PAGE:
Genoeconomics

Here is one paragraph of an interesting-but-treads-quite-lightly story about what is possibly a new field of economics:

To talk to the genoeconomists about their vision for the field is to listen to people acutely reluctant to overpromise, or to come off as naive. Much of their forthcoming paper in the Annual Review of Economics, in fact, describes how the vast majority of studies that appeared to link individual genes to specific outcomes—the amount of education people receive, whether or not they are self-employed, how they invest their money—have turned out to be impossible to replicate. Their hope lies in a new approach to data-gathering that is only just getting underway, wherein researchers look for patterns among thousands, and even millions of people—numbers that are only just becoming possible thanks to massive collaborations linking gene studies being conducted all over the world.

Jeff, the source, offers some discussion here.

Addendum: I now see in the blogging software panel that Alex has a post on the way, covering this same article, it should be up later today and maybe his take is different than mine.

Comments

Alex's take is different? What take? All you did was link to an article and quote from it. I could not discern any opinion of your own in the post.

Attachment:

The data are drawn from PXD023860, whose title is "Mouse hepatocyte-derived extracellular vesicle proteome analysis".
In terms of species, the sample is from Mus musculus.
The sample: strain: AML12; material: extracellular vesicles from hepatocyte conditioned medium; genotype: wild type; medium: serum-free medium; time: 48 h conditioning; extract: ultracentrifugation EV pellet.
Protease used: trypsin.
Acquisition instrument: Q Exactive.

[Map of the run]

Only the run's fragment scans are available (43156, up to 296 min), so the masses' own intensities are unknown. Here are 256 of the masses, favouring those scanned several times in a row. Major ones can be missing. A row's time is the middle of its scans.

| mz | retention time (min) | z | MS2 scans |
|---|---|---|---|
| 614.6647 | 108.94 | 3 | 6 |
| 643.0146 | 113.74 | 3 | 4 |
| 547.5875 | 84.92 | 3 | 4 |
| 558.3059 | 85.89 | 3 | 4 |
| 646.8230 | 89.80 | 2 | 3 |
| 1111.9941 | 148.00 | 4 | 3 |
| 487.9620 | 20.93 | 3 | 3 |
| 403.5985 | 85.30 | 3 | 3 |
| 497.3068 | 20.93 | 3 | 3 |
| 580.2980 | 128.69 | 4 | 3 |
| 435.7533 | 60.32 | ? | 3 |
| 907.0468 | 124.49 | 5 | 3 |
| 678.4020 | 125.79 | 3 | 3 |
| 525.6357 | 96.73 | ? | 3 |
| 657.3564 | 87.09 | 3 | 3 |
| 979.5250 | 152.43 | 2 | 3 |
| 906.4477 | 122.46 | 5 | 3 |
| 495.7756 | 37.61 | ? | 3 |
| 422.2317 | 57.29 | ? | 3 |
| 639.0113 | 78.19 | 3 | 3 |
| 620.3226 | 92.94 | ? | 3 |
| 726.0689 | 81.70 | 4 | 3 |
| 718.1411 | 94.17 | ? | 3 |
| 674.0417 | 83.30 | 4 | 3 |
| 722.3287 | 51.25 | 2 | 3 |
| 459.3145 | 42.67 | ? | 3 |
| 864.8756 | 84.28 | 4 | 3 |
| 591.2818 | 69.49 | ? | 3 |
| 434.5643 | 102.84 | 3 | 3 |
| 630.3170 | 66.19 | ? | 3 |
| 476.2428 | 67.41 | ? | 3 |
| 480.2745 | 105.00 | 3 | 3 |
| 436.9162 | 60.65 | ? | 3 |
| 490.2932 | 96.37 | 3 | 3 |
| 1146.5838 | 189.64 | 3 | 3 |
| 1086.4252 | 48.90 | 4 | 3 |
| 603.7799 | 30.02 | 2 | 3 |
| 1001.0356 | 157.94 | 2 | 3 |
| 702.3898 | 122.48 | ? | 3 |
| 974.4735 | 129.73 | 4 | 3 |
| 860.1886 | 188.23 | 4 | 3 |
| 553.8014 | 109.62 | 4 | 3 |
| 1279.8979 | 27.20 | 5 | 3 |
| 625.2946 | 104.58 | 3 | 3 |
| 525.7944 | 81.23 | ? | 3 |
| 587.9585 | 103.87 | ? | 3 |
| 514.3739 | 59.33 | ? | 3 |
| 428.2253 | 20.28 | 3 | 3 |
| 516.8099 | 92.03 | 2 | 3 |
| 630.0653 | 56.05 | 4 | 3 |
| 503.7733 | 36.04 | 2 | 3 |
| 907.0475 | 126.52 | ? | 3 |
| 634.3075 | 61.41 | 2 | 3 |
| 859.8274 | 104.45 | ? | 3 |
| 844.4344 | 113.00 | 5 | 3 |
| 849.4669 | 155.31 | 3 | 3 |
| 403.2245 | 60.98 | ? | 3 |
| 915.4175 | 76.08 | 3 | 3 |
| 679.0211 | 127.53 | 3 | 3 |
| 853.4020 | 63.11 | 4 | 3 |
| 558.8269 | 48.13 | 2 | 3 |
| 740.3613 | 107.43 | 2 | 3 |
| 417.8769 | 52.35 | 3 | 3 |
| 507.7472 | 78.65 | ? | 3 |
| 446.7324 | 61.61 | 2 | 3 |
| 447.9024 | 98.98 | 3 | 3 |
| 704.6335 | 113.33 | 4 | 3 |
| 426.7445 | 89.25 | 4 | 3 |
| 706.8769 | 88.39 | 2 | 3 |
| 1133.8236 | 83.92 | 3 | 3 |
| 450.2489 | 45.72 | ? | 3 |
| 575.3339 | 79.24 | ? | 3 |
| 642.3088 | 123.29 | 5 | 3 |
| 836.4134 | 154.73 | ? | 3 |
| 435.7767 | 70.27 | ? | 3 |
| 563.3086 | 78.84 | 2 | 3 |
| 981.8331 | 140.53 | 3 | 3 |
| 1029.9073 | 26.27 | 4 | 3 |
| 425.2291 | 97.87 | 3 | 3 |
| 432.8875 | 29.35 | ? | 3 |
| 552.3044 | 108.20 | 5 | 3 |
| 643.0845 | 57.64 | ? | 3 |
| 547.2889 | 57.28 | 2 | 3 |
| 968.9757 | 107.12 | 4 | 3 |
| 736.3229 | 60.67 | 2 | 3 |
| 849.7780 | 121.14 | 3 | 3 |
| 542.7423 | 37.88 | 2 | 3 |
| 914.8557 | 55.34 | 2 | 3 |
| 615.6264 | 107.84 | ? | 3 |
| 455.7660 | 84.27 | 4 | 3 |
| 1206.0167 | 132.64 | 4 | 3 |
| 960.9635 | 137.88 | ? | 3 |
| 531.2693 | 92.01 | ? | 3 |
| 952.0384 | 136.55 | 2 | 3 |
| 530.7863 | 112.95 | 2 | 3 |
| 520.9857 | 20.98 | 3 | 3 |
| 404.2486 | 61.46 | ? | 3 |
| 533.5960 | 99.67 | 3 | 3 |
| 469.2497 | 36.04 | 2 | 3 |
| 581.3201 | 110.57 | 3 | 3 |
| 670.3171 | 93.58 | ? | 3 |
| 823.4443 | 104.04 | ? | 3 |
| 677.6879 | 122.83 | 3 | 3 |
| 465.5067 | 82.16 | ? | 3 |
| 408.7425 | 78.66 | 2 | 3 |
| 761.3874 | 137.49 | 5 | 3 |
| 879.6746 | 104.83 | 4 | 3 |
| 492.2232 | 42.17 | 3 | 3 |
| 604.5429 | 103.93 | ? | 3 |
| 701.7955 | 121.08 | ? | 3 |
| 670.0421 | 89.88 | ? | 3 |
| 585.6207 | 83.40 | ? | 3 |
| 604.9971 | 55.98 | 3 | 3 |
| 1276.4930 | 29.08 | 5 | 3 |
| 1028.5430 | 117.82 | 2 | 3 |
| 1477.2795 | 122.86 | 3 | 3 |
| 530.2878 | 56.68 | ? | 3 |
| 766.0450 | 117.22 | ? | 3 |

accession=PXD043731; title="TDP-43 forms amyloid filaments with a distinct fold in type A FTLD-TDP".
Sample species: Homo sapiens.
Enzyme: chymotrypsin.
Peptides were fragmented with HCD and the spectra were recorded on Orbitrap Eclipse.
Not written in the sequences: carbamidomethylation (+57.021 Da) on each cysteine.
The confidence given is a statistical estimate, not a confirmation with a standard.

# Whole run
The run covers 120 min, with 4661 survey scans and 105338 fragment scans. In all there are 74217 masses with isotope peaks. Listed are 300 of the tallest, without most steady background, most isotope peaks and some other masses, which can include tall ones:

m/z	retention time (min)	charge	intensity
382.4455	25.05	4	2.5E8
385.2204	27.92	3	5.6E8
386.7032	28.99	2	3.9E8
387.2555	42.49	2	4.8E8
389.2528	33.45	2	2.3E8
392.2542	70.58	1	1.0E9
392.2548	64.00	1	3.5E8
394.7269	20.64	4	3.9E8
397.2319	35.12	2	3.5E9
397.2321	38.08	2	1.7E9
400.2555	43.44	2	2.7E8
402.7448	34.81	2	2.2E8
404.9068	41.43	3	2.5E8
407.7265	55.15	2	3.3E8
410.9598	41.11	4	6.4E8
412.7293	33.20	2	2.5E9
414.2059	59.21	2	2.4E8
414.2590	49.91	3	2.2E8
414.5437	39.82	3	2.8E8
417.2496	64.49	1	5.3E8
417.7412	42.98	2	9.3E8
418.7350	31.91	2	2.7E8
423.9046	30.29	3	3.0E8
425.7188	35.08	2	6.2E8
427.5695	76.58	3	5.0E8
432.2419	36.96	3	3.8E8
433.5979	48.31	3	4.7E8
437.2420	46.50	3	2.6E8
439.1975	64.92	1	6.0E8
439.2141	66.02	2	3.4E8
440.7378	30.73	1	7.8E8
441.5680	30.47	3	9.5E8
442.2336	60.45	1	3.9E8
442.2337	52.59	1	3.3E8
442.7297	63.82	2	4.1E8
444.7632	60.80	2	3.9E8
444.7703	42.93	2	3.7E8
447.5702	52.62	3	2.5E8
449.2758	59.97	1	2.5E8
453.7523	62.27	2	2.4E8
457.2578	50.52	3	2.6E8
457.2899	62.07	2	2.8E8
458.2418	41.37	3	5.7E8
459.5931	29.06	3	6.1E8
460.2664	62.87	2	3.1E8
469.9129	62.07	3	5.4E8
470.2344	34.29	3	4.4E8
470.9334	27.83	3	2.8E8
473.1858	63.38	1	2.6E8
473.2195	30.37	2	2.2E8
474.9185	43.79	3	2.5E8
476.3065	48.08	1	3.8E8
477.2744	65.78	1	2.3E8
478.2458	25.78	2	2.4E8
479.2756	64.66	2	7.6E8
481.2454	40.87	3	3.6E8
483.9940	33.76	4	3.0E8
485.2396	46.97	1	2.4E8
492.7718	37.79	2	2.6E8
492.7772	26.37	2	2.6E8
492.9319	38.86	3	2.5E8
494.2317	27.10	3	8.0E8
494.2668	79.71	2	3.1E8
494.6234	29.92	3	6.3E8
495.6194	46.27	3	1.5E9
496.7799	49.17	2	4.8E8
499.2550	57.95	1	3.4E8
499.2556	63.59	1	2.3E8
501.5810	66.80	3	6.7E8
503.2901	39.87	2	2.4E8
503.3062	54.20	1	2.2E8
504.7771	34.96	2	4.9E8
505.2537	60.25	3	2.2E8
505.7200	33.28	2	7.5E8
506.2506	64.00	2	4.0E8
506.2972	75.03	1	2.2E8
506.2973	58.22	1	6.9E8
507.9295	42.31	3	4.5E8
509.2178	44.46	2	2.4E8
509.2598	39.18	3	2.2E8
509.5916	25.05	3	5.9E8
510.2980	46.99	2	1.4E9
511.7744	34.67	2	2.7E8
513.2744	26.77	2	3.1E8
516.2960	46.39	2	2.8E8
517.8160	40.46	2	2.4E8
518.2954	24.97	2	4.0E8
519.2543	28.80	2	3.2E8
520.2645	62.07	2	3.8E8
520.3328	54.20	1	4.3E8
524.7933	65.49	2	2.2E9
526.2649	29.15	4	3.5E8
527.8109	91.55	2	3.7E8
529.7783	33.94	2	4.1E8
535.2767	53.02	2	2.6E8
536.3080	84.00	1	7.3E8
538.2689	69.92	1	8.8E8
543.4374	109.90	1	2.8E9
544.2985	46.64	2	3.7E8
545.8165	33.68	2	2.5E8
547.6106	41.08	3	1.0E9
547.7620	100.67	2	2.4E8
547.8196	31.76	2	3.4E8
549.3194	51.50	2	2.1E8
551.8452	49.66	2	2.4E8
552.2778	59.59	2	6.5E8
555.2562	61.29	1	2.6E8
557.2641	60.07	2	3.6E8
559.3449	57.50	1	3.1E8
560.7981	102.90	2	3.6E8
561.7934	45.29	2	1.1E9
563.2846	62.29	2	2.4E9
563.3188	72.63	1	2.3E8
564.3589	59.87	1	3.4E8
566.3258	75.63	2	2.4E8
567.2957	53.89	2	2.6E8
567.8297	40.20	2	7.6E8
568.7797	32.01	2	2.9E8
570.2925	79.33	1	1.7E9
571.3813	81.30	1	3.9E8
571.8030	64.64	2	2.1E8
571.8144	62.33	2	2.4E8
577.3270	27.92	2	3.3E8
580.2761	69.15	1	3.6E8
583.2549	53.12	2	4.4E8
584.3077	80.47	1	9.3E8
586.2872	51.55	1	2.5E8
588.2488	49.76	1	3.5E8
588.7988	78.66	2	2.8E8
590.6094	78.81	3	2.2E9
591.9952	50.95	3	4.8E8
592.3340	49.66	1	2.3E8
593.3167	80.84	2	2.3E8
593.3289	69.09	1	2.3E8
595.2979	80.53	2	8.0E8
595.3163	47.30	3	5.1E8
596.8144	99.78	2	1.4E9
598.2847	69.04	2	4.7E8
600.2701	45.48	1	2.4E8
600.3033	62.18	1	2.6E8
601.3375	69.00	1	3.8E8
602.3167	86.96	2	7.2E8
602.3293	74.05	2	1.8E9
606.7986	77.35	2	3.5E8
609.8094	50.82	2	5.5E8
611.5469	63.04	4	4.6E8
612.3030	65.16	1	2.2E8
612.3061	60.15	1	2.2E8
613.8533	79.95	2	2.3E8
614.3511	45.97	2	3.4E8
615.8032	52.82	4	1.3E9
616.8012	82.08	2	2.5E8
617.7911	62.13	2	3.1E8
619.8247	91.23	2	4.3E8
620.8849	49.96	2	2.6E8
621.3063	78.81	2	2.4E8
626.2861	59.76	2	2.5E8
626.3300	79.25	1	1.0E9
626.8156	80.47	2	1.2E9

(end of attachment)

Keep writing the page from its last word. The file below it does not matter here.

Par for the course, my friend.

"have turned out to be impossible to replicate": a genuine Social Science, then.

File under "Sailer bait"

Note that, if genoeconomics were valid, it would have to kill off rational choice economics: if people are making different choices based on their genes, then there cannot possibly be a single rational choice which everyone is following.

Does it have to be one or the other? Can't we have something like mildly fuzzy rationality?

Who ever said rationality is one single choice. If you have different utility that simply means your rational path is different.

If genes cause you to go against your preferences then we'll talk. It still won't speak against libertarians or in favor of authoritarianism forcing one single irrational choice on people.

"Mildly fuzzy rationality"

nice.

"Note that, if genoeconomics were valid, it would have to kill off rational choice economics"

will wilkinson wept. so did every other libertarian.

Comments for this post are closed